Continuing declines of reptile and amphibian species native to the UK need to be addressed. These declines include species loss from parts of their natural range, and national extinction.
Amphibian and Reptile Groups of the UK (ARG UK) supports the network of local volunteer Amphibian and Reptile Groups (ARGs) across the UK. We bring together grassroots enthusiasm for conserving our native species with experts in the field. Conserving our remaining reptile and amphibian population is our priority, and we understand that reintroductions can be an important tool in amphibian and reptile population recovery. We support reintroductions to restore the historic range of species still present, such as adders, or return of an extinct species to its historical range in the UK, such as the northern pool frog. However, reintroductions are highly complex and need to comply with relevant legislation and guidance across UK nations. This includes: international (IUCN) guidance; national guidance; and guidance specific to particular animals such as that published on reptiles and amphibians by ARG UK.
Therefore, careful consideration, based on robust research, must be given to a number of factors. This includes, but is not limited to, whether the species was native to the UK historically (and its specific native range), the reason the species became extinct (and whether this has been or can be addressed), the availability of suitable habitat to support a viable population, identification of a suitable donor population, and the impacts reintroducing a species may have on existing native wildlife and habitats.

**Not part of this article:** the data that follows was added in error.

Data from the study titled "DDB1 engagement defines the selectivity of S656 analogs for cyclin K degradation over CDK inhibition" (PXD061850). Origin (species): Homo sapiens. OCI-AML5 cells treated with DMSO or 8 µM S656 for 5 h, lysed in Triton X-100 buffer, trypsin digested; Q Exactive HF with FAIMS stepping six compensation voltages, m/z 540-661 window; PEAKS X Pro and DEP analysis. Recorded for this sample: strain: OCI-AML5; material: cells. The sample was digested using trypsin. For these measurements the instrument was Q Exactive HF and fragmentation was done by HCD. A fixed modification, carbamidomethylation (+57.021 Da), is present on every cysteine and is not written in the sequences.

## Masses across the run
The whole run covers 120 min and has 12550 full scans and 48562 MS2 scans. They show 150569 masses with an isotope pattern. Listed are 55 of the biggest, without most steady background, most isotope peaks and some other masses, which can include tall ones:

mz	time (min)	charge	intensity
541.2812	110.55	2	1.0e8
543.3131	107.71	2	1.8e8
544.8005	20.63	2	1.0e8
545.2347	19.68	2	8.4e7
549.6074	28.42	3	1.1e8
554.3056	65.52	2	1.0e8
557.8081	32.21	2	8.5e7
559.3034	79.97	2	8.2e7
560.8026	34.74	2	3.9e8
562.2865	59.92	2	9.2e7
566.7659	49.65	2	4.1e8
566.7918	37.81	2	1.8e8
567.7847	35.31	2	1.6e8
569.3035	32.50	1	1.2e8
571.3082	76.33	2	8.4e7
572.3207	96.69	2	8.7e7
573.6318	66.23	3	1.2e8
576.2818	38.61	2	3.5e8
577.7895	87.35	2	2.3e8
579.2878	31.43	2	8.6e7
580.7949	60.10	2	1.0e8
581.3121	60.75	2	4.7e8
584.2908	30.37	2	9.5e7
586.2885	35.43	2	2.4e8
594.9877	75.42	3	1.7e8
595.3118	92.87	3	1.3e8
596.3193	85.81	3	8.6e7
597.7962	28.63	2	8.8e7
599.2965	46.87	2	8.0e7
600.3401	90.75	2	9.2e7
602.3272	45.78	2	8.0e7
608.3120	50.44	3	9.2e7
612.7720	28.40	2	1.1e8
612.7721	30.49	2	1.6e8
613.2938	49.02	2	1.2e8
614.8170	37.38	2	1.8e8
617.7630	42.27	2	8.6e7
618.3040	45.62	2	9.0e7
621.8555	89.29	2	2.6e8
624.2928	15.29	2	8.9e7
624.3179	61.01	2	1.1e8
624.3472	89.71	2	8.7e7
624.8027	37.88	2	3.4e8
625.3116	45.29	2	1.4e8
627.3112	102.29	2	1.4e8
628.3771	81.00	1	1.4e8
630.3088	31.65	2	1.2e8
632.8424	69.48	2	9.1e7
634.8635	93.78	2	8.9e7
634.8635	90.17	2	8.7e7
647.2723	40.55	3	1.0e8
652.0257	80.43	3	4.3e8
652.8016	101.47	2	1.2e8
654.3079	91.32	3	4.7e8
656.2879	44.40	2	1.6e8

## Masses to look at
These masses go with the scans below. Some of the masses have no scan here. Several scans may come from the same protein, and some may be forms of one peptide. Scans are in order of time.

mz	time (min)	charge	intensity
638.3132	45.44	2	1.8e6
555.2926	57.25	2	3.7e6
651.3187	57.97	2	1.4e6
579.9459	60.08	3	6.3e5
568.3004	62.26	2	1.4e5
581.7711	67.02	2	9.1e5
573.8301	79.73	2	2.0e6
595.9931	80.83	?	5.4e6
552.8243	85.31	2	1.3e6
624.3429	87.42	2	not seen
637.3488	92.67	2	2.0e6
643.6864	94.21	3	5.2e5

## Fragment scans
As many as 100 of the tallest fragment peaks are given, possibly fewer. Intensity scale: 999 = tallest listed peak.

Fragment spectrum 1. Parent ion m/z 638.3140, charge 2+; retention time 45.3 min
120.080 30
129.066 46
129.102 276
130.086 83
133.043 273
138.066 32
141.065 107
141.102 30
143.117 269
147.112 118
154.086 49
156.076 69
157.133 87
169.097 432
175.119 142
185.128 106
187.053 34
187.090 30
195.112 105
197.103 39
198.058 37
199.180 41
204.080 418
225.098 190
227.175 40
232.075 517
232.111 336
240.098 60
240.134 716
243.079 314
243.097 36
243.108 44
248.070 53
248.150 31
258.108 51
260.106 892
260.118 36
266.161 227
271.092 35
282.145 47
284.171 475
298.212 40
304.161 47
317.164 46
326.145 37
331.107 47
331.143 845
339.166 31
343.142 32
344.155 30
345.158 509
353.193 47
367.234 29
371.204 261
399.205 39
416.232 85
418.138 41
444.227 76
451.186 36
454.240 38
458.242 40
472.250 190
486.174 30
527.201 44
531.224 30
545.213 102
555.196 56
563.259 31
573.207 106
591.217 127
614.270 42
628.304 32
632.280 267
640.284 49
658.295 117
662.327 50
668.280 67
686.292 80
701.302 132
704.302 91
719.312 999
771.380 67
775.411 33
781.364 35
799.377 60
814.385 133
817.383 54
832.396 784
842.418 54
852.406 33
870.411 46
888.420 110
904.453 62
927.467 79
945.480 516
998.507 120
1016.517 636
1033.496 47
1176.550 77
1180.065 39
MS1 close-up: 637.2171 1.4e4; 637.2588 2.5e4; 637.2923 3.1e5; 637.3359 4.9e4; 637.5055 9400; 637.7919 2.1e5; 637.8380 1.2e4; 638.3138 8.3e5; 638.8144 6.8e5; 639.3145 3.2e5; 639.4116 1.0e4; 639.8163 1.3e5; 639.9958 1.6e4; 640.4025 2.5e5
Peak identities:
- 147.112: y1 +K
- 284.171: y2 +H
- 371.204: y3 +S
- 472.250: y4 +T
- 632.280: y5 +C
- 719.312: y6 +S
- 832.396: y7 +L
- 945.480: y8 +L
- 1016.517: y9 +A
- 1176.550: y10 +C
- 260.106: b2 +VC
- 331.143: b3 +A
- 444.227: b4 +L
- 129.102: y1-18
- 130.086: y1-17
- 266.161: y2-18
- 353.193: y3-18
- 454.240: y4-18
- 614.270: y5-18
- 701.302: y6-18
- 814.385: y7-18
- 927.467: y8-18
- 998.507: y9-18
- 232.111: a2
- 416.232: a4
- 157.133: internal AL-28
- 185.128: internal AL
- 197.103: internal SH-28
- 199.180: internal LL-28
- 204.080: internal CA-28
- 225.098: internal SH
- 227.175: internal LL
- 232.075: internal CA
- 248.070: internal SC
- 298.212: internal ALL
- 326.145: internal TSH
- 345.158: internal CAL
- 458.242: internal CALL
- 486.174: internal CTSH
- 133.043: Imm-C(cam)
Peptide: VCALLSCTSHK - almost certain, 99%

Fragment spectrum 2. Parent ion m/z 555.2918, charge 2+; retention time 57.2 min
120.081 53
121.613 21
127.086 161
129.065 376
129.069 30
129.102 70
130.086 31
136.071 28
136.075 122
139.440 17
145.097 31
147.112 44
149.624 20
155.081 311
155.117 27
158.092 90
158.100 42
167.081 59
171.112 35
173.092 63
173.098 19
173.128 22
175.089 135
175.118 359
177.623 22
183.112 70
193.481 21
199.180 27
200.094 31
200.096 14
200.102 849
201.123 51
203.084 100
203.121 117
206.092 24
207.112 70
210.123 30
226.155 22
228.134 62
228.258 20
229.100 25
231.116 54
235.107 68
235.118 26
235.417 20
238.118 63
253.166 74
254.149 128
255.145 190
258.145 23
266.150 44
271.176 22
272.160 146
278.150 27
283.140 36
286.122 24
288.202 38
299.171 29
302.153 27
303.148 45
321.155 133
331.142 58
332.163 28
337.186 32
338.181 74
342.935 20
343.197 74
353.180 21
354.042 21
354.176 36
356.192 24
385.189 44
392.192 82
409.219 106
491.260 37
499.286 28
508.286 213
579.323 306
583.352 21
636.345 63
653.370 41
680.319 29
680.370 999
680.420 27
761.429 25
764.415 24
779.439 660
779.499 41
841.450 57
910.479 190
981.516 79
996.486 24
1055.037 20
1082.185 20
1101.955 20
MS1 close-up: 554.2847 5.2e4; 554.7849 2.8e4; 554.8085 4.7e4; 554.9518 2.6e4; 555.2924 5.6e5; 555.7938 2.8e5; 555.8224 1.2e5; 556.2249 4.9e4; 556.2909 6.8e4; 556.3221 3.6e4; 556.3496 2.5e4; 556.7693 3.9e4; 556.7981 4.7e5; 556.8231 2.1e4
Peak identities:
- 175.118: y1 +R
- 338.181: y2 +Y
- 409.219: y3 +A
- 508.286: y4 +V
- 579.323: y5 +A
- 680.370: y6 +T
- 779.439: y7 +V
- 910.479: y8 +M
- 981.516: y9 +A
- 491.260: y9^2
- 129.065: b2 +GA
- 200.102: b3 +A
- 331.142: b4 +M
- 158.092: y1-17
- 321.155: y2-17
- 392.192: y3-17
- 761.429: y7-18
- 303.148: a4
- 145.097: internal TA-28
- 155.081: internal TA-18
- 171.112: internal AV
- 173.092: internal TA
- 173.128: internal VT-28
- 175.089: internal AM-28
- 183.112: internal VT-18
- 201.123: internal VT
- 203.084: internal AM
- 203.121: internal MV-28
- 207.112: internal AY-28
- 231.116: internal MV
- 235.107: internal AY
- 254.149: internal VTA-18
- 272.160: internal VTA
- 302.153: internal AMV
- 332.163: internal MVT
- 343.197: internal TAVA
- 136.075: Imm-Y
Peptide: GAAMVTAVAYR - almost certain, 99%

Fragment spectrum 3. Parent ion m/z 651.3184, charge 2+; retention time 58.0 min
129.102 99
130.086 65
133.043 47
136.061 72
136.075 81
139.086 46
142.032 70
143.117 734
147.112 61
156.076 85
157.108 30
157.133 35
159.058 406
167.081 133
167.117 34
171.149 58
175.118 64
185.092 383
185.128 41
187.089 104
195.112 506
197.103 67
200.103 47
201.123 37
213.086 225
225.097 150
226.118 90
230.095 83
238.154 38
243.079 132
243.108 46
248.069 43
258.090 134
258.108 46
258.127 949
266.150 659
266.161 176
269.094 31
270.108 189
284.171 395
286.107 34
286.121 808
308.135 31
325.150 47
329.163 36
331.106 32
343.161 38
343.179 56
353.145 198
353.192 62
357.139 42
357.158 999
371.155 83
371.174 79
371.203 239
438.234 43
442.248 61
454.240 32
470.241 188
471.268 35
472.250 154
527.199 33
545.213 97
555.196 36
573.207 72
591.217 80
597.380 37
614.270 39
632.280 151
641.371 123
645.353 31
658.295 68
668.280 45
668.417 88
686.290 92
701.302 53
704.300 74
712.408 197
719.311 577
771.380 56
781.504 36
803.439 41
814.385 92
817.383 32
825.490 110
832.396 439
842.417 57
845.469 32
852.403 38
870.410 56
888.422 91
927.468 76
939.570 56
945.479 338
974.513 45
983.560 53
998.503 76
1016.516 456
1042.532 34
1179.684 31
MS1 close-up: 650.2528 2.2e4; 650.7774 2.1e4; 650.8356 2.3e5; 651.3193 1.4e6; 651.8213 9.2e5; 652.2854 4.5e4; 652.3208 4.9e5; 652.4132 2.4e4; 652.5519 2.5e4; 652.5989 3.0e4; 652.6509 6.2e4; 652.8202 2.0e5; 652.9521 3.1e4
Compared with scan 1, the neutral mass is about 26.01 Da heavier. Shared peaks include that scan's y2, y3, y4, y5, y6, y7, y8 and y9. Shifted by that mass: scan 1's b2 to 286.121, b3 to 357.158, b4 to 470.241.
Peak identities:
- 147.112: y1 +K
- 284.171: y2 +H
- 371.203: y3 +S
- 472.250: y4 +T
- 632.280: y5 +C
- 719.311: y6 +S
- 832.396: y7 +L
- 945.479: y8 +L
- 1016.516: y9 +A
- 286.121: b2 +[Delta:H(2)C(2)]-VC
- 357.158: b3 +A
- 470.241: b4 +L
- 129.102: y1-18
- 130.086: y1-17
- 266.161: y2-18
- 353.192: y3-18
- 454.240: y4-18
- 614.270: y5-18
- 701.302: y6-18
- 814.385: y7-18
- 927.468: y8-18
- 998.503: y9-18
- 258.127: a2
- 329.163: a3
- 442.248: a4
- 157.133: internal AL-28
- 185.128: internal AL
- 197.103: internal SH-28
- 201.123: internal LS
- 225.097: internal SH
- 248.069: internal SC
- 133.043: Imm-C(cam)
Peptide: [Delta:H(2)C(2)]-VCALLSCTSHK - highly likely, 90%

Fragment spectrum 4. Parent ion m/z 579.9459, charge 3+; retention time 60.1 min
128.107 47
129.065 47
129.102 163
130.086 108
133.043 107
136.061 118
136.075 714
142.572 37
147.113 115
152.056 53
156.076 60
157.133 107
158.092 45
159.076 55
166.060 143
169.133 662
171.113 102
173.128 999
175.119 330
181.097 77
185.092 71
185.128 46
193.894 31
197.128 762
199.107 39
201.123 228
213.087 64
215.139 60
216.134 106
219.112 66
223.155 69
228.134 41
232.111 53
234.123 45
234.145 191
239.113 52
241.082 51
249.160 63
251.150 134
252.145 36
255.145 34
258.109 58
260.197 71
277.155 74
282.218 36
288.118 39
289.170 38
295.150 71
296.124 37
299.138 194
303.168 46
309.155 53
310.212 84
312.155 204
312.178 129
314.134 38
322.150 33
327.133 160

A major risk associated with reintroducing species is the introduction of disease from other parts of the world to UK populations where native species to be released into the wild are bred alongside exotic species.
We recognise that many people currently feel frustrated by a perceived lack of progress with conserving and expanding our native populations of reptiles and amphibians but carrying out reintroductions without full consideration of the aforementioned safeguards or transparency and peer-review is inadvisable. We do, of course, celebrate those who are passionate about amphibian and reptile conservation in the UK and value their effort, skills, and commitment. However, we also hope that those seeking to take such ambitious actions as driving reintroductions follow advice from conservation bodies who have worked in this field for decades, to avoid irreversible and unintended damage to our already fragile reptile and amphibian populations and their associated ecosystems.